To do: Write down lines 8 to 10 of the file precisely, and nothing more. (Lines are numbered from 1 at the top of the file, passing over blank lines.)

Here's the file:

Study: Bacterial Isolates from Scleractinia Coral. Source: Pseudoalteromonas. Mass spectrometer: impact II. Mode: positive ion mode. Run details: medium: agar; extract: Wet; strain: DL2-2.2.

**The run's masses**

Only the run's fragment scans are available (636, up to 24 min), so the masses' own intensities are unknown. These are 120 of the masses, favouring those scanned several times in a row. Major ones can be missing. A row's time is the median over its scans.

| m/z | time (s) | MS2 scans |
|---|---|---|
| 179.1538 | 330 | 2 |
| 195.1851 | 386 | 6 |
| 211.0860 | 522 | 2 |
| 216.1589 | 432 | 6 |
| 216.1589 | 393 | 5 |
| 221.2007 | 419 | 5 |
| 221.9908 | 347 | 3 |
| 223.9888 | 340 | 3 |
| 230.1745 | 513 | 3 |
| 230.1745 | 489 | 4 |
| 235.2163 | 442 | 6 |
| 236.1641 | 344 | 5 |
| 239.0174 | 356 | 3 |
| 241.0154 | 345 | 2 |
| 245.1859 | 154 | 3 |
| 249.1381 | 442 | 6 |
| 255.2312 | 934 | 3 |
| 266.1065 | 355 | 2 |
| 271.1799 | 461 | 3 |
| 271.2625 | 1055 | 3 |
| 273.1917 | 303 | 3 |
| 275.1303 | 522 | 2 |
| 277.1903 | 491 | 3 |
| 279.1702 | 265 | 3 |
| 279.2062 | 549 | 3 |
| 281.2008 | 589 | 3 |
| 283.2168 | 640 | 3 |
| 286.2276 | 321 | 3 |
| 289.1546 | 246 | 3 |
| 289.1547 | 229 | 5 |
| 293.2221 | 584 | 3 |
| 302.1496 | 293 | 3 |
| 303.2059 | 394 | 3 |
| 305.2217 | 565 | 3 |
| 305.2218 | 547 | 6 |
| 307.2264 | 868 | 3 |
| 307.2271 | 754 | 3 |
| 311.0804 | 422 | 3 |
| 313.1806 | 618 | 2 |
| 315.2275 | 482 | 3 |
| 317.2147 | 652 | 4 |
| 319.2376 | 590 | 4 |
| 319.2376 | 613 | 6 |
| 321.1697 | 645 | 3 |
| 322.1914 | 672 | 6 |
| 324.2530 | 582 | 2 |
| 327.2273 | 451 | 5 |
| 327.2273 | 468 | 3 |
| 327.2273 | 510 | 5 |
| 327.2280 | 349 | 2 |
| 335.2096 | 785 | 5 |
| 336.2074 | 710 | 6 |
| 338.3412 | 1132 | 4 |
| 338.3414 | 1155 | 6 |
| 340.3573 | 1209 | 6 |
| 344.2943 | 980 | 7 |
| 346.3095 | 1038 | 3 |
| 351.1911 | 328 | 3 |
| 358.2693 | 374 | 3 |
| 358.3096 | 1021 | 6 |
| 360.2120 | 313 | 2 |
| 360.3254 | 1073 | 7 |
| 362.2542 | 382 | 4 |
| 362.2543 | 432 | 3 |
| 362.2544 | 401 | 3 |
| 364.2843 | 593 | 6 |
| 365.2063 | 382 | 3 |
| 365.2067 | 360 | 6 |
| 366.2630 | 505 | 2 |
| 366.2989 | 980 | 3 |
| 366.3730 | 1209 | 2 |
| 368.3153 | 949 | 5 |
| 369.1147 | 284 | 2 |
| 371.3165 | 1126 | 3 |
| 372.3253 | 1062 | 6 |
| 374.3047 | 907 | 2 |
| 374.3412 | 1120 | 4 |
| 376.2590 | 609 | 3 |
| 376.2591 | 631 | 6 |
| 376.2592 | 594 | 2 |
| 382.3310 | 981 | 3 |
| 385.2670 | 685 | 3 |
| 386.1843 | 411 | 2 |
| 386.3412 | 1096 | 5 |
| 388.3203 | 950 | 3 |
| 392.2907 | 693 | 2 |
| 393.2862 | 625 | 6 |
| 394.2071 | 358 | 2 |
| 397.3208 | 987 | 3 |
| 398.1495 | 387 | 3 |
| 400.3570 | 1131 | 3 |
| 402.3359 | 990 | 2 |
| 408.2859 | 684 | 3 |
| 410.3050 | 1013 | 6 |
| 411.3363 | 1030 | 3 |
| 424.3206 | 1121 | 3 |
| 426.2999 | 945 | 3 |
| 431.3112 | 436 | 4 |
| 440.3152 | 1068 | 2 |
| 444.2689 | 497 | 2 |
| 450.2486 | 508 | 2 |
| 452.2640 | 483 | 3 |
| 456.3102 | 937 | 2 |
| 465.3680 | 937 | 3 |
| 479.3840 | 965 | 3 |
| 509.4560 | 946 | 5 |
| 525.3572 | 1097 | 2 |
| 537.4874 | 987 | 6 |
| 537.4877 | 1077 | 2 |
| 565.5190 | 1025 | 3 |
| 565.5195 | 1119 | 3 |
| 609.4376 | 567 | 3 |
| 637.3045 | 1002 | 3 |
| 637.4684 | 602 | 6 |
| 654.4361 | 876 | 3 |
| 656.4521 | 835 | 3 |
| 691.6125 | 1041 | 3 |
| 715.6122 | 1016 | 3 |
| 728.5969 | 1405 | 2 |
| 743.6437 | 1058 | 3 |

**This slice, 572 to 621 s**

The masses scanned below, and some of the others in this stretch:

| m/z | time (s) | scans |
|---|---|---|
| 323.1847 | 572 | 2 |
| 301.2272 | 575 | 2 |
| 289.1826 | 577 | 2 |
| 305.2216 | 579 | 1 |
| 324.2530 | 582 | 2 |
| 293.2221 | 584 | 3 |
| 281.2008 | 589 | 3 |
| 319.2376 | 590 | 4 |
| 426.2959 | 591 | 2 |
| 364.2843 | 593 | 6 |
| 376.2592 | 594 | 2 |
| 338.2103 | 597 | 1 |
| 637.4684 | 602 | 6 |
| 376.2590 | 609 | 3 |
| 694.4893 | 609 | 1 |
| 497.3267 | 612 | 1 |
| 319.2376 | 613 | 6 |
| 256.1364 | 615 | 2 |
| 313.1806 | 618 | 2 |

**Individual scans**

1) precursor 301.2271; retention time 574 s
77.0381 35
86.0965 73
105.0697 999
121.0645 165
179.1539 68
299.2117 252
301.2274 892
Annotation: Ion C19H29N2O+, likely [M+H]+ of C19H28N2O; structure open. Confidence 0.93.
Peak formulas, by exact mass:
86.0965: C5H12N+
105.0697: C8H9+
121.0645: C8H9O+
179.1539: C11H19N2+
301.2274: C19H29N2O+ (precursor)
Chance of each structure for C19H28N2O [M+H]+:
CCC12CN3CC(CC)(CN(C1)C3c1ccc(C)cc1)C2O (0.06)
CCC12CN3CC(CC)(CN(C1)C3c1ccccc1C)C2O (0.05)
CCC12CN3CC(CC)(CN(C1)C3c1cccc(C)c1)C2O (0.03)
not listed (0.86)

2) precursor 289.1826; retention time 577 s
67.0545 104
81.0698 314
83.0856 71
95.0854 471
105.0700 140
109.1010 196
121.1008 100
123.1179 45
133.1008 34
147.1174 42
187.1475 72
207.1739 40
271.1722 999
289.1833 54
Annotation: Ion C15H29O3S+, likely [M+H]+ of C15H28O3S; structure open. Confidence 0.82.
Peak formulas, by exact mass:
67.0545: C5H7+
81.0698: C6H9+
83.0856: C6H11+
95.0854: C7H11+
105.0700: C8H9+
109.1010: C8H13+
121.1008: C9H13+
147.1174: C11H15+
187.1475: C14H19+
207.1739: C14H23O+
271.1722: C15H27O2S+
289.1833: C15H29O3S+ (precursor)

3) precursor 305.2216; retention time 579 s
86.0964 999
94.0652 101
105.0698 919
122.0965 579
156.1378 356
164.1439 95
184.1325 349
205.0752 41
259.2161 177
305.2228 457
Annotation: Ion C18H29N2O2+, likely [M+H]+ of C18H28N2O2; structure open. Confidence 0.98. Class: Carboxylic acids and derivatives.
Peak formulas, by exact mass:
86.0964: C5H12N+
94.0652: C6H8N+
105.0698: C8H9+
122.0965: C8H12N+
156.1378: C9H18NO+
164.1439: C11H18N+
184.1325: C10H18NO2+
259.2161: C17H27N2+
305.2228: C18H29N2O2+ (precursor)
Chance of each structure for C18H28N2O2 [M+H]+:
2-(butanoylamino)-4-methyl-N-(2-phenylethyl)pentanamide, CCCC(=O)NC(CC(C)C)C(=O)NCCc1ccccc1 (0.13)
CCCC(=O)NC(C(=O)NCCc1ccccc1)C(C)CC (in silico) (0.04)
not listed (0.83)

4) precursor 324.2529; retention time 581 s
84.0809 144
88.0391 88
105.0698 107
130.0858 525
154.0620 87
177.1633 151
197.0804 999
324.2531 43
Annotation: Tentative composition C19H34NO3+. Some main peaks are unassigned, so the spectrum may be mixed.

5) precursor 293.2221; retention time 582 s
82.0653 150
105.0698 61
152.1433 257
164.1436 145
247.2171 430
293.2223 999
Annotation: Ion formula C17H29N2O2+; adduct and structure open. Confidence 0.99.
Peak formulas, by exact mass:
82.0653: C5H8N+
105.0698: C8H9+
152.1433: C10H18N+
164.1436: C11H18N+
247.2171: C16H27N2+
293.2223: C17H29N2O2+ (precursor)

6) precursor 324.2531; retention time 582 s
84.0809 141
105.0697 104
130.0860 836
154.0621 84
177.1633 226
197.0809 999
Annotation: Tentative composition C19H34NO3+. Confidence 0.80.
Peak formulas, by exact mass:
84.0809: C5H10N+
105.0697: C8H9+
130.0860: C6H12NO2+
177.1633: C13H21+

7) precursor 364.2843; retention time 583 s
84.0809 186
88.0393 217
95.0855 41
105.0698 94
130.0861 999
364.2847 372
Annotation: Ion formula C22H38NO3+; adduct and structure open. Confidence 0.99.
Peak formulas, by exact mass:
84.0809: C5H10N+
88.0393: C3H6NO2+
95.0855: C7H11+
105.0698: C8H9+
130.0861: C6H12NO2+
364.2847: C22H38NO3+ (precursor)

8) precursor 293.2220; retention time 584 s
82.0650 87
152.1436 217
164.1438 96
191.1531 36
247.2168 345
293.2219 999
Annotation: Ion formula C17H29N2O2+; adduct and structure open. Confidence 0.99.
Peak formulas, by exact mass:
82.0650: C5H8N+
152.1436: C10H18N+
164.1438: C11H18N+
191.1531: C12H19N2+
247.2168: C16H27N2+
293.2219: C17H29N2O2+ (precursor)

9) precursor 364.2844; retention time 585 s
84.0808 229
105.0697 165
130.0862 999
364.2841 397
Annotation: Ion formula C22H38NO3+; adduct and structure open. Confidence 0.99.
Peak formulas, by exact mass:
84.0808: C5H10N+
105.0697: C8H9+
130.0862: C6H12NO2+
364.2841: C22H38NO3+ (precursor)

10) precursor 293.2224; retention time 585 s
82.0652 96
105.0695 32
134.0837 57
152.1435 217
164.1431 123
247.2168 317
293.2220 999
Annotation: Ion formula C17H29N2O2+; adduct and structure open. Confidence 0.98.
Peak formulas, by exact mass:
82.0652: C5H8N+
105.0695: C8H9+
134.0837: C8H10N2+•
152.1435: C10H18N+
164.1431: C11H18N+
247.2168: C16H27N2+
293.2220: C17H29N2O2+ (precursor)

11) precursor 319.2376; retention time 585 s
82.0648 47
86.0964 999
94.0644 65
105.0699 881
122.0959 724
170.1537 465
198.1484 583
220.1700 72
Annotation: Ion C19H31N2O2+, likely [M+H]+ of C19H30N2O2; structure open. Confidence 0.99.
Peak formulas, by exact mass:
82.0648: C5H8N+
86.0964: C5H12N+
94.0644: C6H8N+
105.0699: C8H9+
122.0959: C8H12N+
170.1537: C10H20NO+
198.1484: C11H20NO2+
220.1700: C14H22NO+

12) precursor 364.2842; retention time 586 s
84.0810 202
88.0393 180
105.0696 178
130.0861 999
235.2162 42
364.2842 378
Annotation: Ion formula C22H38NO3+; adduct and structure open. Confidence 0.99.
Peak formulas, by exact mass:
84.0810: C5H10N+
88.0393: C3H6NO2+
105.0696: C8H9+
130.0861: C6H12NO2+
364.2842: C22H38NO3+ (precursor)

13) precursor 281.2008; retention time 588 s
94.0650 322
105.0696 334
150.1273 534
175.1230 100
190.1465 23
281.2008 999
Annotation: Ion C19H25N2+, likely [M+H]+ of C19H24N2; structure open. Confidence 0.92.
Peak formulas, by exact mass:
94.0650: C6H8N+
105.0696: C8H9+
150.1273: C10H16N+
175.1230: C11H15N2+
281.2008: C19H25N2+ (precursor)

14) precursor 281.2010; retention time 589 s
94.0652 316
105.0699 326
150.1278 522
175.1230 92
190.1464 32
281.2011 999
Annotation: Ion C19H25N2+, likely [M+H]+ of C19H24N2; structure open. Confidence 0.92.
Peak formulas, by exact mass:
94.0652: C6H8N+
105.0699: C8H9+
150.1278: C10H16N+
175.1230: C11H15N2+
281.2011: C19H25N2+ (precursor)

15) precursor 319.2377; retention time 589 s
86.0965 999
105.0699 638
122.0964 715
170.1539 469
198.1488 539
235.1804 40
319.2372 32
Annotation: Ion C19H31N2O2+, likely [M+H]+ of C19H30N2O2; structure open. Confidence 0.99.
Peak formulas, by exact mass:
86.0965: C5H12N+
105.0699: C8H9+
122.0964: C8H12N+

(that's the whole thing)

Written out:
| 211.0860 | 522 | 2 |
| 216.1589 | 432 | 6 |
| 216.1589 | 393 | 5 |